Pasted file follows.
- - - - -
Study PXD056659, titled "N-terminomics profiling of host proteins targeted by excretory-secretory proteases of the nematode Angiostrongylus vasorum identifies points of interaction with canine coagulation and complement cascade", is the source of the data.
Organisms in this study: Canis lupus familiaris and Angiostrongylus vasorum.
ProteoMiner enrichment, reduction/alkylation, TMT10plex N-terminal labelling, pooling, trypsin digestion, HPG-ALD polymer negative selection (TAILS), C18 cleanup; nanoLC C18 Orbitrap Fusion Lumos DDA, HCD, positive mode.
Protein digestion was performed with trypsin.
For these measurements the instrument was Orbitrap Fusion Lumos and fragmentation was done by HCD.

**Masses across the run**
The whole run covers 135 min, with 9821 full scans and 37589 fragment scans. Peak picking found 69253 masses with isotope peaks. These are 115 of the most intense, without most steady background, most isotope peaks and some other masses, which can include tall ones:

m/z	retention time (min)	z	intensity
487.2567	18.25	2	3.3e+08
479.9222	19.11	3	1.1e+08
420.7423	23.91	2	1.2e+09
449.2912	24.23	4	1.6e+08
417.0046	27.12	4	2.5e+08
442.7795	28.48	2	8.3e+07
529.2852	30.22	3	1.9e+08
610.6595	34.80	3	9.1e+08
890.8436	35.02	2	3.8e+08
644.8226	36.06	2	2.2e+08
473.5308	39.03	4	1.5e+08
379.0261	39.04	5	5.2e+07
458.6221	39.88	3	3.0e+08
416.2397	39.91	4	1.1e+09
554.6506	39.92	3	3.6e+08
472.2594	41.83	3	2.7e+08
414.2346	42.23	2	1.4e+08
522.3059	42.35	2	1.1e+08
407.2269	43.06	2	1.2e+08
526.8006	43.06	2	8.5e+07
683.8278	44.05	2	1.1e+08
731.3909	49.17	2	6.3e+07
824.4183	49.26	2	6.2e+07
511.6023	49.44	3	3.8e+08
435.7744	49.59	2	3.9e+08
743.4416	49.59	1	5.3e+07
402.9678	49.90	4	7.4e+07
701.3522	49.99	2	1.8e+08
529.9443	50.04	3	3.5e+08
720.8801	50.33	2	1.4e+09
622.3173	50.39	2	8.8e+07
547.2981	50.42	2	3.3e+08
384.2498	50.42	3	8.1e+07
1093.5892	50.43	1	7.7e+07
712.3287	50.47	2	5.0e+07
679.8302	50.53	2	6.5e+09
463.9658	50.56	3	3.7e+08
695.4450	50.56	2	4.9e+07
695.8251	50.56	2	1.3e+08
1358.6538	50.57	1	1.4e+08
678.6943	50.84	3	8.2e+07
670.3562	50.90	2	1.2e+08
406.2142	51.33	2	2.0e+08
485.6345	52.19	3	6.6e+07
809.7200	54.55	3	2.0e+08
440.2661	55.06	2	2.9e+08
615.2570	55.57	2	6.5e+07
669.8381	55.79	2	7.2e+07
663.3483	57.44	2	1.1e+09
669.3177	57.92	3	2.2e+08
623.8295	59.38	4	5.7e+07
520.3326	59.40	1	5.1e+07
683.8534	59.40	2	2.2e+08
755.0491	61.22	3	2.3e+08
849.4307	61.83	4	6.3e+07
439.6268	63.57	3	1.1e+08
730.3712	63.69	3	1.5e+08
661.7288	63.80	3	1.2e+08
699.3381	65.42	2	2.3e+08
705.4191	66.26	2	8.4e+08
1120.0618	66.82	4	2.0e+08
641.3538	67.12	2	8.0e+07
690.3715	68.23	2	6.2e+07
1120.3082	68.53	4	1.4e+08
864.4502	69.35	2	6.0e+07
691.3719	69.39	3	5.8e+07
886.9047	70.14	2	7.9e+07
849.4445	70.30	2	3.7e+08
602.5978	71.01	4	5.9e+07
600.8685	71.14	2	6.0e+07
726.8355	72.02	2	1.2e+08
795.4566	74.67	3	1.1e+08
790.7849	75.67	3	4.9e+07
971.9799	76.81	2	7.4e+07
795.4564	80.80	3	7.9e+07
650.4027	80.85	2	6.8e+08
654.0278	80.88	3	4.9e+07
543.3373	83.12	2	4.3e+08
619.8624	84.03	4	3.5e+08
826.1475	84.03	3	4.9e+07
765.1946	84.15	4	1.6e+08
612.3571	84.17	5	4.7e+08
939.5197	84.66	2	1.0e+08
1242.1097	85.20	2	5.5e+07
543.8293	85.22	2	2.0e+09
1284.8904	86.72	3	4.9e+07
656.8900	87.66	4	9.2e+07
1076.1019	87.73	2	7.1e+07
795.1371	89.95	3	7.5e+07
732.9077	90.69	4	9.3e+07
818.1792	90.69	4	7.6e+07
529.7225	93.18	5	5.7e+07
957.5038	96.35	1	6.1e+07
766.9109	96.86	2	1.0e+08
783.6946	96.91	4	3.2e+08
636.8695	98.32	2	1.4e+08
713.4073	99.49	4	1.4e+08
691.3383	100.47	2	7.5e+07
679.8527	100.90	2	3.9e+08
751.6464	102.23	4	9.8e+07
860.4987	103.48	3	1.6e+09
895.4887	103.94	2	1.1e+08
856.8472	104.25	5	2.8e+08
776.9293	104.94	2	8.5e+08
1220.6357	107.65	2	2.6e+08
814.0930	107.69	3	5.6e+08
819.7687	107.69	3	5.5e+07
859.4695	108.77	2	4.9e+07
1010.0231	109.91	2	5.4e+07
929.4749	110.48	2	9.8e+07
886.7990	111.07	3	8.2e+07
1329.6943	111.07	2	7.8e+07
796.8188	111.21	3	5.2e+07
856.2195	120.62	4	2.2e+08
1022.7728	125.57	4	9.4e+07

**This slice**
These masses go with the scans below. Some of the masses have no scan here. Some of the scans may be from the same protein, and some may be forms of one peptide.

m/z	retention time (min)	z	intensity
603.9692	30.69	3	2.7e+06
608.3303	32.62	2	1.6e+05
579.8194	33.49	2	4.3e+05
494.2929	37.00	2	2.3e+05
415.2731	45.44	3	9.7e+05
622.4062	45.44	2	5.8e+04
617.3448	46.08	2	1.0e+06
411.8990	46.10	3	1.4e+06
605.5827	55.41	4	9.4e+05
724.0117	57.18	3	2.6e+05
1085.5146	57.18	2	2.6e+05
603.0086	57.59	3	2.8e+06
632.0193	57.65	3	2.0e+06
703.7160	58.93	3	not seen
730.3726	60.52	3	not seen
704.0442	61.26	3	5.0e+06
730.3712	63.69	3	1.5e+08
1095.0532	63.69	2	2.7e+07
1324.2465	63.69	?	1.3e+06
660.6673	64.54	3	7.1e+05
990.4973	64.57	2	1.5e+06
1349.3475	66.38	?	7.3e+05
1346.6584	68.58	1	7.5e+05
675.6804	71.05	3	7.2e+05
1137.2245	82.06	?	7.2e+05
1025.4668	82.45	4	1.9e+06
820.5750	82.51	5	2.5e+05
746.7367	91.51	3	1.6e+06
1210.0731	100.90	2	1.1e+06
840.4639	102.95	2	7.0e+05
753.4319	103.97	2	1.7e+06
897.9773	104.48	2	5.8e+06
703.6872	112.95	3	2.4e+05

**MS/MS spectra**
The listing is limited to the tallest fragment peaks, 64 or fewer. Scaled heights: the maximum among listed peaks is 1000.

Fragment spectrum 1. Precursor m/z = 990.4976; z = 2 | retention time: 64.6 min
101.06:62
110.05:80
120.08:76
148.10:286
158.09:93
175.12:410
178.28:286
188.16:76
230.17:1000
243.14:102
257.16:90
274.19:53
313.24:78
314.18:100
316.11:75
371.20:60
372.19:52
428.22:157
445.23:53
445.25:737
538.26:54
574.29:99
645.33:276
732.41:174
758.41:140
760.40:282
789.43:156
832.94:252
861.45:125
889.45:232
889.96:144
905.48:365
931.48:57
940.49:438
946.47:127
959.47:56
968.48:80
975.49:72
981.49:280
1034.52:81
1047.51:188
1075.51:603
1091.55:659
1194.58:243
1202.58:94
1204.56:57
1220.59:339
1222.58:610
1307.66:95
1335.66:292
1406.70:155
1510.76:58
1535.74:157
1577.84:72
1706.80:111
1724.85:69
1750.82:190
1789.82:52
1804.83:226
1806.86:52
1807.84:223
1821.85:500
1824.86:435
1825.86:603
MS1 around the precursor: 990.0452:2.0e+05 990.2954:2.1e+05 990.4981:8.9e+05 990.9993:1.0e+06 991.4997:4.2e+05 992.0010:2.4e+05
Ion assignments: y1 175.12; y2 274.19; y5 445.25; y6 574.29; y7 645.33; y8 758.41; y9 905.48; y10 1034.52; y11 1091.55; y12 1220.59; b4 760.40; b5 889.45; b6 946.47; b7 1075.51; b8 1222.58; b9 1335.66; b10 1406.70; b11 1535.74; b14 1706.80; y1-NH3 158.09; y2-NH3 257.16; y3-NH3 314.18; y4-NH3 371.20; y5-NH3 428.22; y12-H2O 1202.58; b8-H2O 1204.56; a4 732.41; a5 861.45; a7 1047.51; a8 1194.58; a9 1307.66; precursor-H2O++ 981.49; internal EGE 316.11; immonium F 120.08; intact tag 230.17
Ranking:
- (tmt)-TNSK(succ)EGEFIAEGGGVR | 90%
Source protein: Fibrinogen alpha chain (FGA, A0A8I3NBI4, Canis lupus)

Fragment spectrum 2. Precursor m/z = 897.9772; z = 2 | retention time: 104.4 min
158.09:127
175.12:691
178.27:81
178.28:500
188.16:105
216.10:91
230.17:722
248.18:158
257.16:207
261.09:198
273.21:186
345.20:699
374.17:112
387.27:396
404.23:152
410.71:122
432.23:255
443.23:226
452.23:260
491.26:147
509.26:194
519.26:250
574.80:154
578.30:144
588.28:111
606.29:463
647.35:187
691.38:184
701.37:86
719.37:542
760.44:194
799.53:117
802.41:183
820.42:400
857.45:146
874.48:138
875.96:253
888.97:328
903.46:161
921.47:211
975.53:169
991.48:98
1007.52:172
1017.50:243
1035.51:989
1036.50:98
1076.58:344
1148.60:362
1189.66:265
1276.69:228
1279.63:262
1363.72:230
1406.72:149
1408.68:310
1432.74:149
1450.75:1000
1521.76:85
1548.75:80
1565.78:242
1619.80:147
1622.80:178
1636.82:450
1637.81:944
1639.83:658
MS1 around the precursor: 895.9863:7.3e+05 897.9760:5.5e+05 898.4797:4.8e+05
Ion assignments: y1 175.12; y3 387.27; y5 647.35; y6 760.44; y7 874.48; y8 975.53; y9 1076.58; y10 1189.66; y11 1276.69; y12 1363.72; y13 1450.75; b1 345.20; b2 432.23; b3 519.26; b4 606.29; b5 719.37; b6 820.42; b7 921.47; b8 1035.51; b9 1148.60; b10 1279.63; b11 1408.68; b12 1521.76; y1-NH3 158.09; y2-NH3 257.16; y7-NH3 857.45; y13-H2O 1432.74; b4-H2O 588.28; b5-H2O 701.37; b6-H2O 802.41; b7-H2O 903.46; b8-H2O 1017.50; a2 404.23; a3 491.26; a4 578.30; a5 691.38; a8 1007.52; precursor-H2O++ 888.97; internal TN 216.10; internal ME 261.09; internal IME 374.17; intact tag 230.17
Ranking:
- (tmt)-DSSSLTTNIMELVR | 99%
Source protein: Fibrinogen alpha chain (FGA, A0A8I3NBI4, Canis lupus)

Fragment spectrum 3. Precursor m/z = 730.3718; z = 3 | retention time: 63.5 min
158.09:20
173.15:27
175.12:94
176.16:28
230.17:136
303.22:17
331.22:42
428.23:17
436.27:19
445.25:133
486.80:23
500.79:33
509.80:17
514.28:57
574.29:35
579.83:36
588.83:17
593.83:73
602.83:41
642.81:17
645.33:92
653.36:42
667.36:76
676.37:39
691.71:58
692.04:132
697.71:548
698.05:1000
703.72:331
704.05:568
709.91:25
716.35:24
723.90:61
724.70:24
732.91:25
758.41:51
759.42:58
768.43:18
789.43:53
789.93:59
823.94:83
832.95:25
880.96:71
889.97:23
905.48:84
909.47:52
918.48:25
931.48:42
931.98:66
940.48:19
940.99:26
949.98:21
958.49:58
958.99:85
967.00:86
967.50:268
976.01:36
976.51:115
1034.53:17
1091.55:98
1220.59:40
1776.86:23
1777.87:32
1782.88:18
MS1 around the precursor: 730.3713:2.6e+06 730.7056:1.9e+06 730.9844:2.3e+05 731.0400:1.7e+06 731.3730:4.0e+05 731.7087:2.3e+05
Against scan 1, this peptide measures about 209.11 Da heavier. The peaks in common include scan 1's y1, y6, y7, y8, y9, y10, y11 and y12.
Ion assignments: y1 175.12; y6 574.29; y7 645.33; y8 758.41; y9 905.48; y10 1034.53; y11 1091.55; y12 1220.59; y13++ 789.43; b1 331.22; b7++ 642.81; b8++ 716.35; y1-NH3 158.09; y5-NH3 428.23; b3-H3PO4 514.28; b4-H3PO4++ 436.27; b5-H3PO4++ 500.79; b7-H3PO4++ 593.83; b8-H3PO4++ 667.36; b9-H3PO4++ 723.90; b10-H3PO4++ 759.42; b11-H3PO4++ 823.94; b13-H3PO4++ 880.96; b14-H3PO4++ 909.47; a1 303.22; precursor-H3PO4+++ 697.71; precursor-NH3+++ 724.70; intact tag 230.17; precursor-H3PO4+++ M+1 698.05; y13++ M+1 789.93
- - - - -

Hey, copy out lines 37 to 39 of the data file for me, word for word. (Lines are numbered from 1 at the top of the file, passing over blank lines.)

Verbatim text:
529.9443	50.04	3	3.5e+08
720.8801	50.33	2	1.4e+09
622.3173	50.39	2	8.8e+07